Today is Day Five of the nine-day campaign period for the Bukit Batok by-election on May 7.
Battle lines have been drawn in the mature estate in western Singapore, where some 25,727 eligible voters will cast their ballots this Saturday for the second time in only eight months.
The by-election was triggered by the sudden resignation on March 12 of former People's Action Party (PAP) MP David Ong over a "personal indiscretion".'
This is Singapore's third by-election in four years. The last two, in 2012 and 2013, ended with a win for the opposition Workers' Party.
The PAP goes into the by-election on the back of a nationwide swing at GE2015, the general election last September, where it garnered 69.9 per cent of the vote - 9.8 percentage points more than it secured in GE2011.
It is fielding lawyer Murali Pillai, 48, emphasising his extensive grassroots experience in Bukit Batok of more than 16 years.
Mr Murali's opponent is Singapore Democratic Party (SDP) chief Chee Soon Juan, a veteran who contested his first election in 1992 - a by-election in Marine Parade.
At GE2015, Mr Ong won 73 per cent of the vote in a three-way contest against the SDP's Mr Sadasivam Veriyah, who managed 26.4 per cent, and independent candidate Samir Salim Neji , who got just 150 votes and lost his polls deposit.
The task that Dr Chee now faces is to engineera swing of at least 23.7 percentage points.
Will Mr Murali, the first Indian PAP candidate to vie in a single- seat ward in recent elections, prevail? Or will it be Dr Chee, who says he has moved away from the adversarial politics of the past?
How big could the purported "by-election effect" be? How much will election pledges like estate upgrading - which has taken centrestage in this campaign - hold sway over voters? The Sunday Times looks at these issues.
What issues are in play?
PAP: Murali's advantage is he's back on familiar ground
The People's Action Party (PAP) has stressed the long-term grassroots experience of its candidate, lawyer Murali Pillai, in Bukit Batok.
In cards he has distributed to residents, he writes: "It is my privilege to be with you in Bukit Batok, where I've served for 16 years."
National University of Singapore (NUS) political scientist Hussin Mutalib says this works in the PAP's favour because it would dispel any criticism that Mr Murali has been "parachuted" into the contest.
He was secretary of the Bukit Batok PAP branch for five years, and tended to residents when then MP Ong Chit Chung died in 2008.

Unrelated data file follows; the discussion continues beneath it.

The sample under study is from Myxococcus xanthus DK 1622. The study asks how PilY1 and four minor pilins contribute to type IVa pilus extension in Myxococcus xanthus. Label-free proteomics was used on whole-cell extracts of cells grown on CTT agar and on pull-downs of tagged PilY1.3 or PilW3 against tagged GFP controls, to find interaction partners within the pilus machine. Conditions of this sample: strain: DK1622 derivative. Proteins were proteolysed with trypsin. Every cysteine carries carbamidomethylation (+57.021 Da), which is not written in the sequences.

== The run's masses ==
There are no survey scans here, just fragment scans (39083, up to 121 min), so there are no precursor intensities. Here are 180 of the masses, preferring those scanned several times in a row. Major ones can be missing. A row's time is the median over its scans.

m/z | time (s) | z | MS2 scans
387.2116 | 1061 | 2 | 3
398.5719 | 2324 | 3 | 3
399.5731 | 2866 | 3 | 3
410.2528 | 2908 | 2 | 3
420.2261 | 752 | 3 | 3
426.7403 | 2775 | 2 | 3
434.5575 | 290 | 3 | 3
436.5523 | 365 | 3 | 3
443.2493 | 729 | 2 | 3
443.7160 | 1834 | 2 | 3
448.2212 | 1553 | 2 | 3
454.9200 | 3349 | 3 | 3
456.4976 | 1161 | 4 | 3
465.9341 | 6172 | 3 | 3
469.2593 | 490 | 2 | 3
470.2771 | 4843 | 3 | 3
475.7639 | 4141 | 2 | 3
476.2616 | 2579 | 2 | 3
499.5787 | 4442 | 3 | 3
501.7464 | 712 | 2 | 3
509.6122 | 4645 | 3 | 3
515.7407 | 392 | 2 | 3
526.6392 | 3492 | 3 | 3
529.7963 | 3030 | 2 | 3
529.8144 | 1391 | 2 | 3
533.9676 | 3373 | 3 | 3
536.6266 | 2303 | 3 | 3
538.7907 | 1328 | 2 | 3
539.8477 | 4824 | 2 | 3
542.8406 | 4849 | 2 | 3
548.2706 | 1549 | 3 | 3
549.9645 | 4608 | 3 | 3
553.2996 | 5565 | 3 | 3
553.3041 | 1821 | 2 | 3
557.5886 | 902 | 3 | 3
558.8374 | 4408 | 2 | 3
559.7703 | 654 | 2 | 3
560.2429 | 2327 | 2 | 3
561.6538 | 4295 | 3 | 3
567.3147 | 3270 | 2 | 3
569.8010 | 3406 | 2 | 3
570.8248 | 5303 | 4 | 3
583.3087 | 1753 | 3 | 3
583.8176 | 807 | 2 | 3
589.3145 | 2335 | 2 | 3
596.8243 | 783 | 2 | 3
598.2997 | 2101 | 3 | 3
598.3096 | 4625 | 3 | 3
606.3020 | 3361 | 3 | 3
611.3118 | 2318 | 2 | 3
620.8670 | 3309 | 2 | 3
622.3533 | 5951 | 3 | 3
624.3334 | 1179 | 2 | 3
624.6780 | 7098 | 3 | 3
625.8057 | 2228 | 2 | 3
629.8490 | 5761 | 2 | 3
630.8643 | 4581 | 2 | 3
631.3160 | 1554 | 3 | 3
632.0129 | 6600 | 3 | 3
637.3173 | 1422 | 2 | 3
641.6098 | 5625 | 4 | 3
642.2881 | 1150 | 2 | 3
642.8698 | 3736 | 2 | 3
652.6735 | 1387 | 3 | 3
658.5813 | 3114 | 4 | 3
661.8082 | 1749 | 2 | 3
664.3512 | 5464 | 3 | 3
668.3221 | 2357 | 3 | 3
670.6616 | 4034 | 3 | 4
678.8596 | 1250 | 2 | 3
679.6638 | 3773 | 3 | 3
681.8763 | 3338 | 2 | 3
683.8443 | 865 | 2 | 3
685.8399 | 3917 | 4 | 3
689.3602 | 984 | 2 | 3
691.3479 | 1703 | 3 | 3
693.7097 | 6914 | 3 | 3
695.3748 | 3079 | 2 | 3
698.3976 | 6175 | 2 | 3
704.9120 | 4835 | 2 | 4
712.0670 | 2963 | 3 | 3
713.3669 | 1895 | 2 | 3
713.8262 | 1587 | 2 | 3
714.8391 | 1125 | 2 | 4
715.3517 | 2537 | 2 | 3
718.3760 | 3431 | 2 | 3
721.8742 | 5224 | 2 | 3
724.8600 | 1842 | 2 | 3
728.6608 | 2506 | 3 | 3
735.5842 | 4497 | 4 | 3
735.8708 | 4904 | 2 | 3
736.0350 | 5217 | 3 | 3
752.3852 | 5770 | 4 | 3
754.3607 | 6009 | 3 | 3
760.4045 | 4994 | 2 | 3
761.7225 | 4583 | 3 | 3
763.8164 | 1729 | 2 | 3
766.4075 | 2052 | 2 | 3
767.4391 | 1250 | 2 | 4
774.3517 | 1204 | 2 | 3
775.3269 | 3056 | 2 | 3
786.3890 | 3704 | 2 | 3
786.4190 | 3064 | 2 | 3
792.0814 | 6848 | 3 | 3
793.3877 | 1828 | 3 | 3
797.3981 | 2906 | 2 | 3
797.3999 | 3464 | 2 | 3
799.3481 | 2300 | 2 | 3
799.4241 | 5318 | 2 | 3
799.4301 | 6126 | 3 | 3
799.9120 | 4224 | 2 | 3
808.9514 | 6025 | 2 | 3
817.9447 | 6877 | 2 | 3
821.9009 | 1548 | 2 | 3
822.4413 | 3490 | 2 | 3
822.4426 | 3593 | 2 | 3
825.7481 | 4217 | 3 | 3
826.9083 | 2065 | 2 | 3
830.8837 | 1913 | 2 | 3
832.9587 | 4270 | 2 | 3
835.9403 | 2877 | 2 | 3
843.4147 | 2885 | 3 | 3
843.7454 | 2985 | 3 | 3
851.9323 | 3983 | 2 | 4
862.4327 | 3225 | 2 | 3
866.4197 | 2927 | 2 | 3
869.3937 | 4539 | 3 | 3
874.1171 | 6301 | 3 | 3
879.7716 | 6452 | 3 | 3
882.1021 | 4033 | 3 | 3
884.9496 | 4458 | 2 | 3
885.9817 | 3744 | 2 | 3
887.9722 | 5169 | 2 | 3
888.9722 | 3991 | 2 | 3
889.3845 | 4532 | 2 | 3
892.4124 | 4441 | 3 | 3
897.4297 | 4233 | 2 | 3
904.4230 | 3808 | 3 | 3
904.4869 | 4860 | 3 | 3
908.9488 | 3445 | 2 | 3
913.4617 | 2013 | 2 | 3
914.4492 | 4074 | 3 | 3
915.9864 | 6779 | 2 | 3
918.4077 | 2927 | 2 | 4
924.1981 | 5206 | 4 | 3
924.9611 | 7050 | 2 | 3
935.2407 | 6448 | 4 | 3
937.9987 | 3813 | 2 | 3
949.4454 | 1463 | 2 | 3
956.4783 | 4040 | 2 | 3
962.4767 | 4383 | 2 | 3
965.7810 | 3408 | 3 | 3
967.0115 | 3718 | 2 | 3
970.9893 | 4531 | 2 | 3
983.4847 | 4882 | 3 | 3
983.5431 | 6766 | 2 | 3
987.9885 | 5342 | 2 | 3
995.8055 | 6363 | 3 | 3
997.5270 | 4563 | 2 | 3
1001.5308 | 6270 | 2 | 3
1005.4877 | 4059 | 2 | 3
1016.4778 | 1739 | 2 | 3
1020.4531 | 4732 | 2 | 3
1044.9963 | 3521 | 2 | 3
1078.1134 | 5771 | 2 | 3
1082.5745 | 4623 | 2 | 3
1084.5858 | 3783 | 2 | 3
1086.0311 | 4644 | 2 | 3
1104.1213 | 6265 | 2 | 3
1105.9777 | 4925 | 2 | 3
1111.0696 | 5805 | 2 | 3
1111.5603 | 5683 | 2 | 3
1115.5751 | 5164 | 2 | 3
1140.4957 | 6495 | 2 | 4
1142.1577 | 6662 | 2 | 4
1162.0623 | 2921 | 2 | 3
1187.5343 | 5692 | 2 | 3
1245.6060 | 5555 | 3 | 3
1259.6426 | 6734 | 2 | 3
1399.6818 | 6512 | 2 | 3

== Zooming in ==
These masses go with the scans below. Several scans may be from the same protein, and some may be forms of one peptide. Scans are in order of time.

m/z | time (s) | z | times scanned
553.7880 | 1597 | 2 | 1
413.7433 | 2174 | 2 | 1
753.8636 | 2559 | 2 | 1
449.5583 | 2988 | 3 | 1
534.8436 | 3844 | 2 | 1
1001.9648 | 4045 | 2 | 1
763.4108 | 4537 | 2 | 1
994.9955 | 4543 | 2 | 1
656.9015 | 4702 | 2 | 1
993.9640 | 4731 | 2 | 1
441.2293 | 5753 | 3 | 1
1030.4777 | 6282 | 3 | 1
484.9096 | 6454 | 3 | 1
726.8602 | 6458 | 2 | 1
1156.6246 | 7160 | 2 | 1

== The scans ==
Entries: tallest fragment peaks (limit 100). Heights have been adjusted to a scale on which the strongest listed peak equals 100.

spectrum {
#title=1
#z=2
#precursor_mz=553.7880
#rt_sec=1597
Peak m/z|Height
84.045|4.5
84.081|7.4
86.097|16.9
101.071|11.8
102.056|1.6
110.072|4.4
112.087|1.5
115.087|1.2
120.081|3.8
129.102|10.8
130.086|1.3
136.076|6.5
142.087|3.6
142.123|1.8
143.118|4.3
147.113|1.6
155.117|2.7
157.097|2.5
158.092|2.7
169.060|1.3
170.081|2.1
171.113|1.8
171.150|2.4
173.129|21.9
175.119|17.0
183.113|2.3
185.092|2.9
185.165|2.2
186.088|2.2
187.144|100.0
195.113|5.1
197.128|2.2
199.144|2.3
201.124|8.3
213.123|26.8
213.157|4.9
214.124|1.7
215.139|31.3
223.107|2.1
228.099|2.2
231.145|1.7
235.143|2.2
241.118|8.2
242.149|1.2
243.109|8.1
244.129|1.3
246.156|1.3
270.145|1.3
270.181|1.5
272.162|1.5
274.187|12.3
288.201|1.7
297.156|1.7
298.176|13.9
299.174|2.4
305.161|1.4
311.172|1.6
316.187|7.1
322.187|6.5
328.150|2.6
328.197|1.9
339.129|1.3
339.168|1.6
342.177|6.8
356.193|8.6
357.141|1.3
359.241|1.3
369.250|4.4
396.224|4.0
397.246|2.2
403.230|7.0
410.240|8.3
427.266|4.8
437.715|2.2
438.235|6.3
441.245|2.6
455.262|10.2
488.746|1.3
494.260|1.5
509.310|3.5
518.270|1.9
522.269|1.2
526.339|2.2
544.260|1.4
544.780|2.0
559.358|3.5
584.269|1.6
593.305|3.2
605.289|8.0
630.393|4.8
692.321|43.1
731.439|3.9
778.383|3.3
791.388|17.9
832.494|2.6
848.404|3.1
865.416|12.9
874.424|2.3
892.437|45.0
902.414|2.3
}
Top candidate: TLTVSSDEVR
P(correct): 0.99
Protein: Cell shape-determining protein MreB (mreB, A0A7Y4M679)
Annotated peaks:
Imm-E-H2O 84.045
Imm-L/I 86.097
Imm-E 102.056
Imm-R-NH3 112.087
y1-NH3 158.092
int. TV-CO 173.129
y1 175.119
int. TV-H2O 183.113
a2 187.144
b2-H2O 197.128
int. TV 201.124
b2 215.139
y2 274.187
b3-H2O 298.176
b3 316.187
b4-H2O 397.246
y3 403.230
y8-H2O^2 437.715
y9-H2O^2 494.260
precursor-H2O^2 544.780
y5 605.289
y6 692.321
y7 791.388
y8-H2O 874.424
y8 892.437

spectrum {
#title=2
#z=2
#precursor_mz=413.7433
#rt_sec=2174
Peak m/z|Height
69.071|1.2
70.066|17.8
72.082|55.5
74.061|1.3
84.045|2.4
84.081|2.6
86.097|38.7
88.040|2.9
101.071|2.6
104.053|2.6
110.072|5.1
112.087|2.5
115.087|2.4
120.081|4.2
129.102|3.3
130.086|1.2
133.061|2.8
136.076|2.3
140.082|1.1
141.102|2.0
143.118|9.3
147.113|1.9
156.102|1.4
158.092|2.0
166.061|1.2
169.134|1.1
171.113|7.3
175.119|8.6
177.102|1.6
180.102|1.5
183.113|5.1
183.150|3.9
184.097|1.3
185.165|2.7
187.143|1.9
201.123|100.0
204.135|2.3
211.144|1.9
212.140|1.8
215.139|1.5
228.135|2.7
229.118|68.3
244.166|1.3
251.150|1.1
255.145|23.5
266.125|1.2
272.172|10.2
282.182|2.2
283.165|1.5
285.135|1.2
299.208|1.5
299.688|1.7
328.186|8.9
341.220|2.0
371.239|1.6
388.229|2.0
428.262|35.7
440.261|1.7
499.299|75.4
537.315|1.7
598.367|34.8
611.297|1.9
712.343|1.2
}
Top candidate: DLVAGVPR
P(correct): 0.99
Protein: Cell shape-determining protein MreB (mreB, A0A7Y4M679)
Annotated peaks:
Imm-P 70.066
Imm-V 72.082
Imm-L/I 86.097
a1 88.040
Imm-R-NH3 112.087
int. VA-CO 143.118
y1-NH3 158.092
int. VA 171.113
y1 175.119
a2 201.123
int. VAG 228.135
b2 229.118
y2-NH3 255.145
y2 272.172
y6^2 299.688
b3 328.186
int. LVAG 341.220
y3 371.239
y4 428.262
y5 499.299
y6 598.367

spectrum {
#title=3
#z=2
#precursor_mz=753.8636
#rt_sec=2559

Last Sunday, Dr Ong's widow accompanied Mr Murali on a walkabout.
Although he moved to Aljunied GRC in 2012 and stood as part of the five-man PAP team that narrowly lost to the Workers' Party (WP) last year, Mr Murali remains a familiar face in the area, has a good relationship with party activists and grassroots leaders, and can hit the ground running, should he be elected.
One measure of how he and the party are demonstrating those continuing and close ties is his election posters. Many show him with residents - a change from the formal candidate portraits that the PAP had previously used.
The party's approach of fielding someone who has connections to and is known on the ground contrasts with that in the 2013 by-election in Punggol East.
The PAP had then fielded a political newcomer - colorectal surgeon Koh Poh Koon. He was seen as having been parachuted into an area that was new to him.
That disadvantage showed when he lost the seat to the WP's candidate, Ms Lee Li Lian, who had contested in the 2011 general election and was making her second bid in Punggol East in the 2013 by-election.
Also central to the PAP's campaign this time has been its track record in town council management and the upgrading and other work that has been put in place.
National University of Singapore (NUS) sociologist Tan Ern Ser notes that the party has highlighted "its long, capable, reliable stewardship of the constituency and town council management and the specifics it has delivered to residents".
The prospect of continuity of programmes and projects is important to Bukit Batok residents such as student Cheng Ching Yi, 24, and housewife Jessie Toh, 59.
Mr Cheng, a Bukit Batok resident for 13 years, remarks that the estate has been clean and the facilities well maintained.
Bukit Batok was part of Jurong GRC from 2001 until it was carved out as a single-seat ward in last year's elections.
The estate came under the Jurong Town Council, and now continues to be under the reconstituted Jurong-Clementi Town Council.
That means Bukit Batok enjoys the benefits of economies of scale and the support of its large neighbour, plus the experience of its MPs, including Deputy Prime Minister Tharman Shanmugaratnam, who anchors Jurong GRC.
Mr Tharman, who is popular with residents, has stumped for Mr Murali on several occasions during the campaign, including at the Keming Primary School nomination centre last Wednesday, and a media conference where Mr Murali unveiled his campaign manifesto.
Says NUS political scientist Bilveer Singh: "Bukit Batok is a PAP stronghold benefiting from the osmosis of Jurong GRC and charismatic personality of Mr Tharman."
He believes Mr Murali's position as an "old hand" from Bukit Batok, and Mr Tharman's support, will give the PAP a lift.
Still, what will be watched is how effective such factors will be in enabling the PAP to break the hoodoo of recent by-elections. It lost in 2012 in Hougang and in 2013 in Punggol East to the WP.
Another unknown this time is whether, or to what extent, the race factor will have an effect.
PAP leaders have recognised that race is a factor in politics but are comfortable in their choice of Mr Murali as the candidate.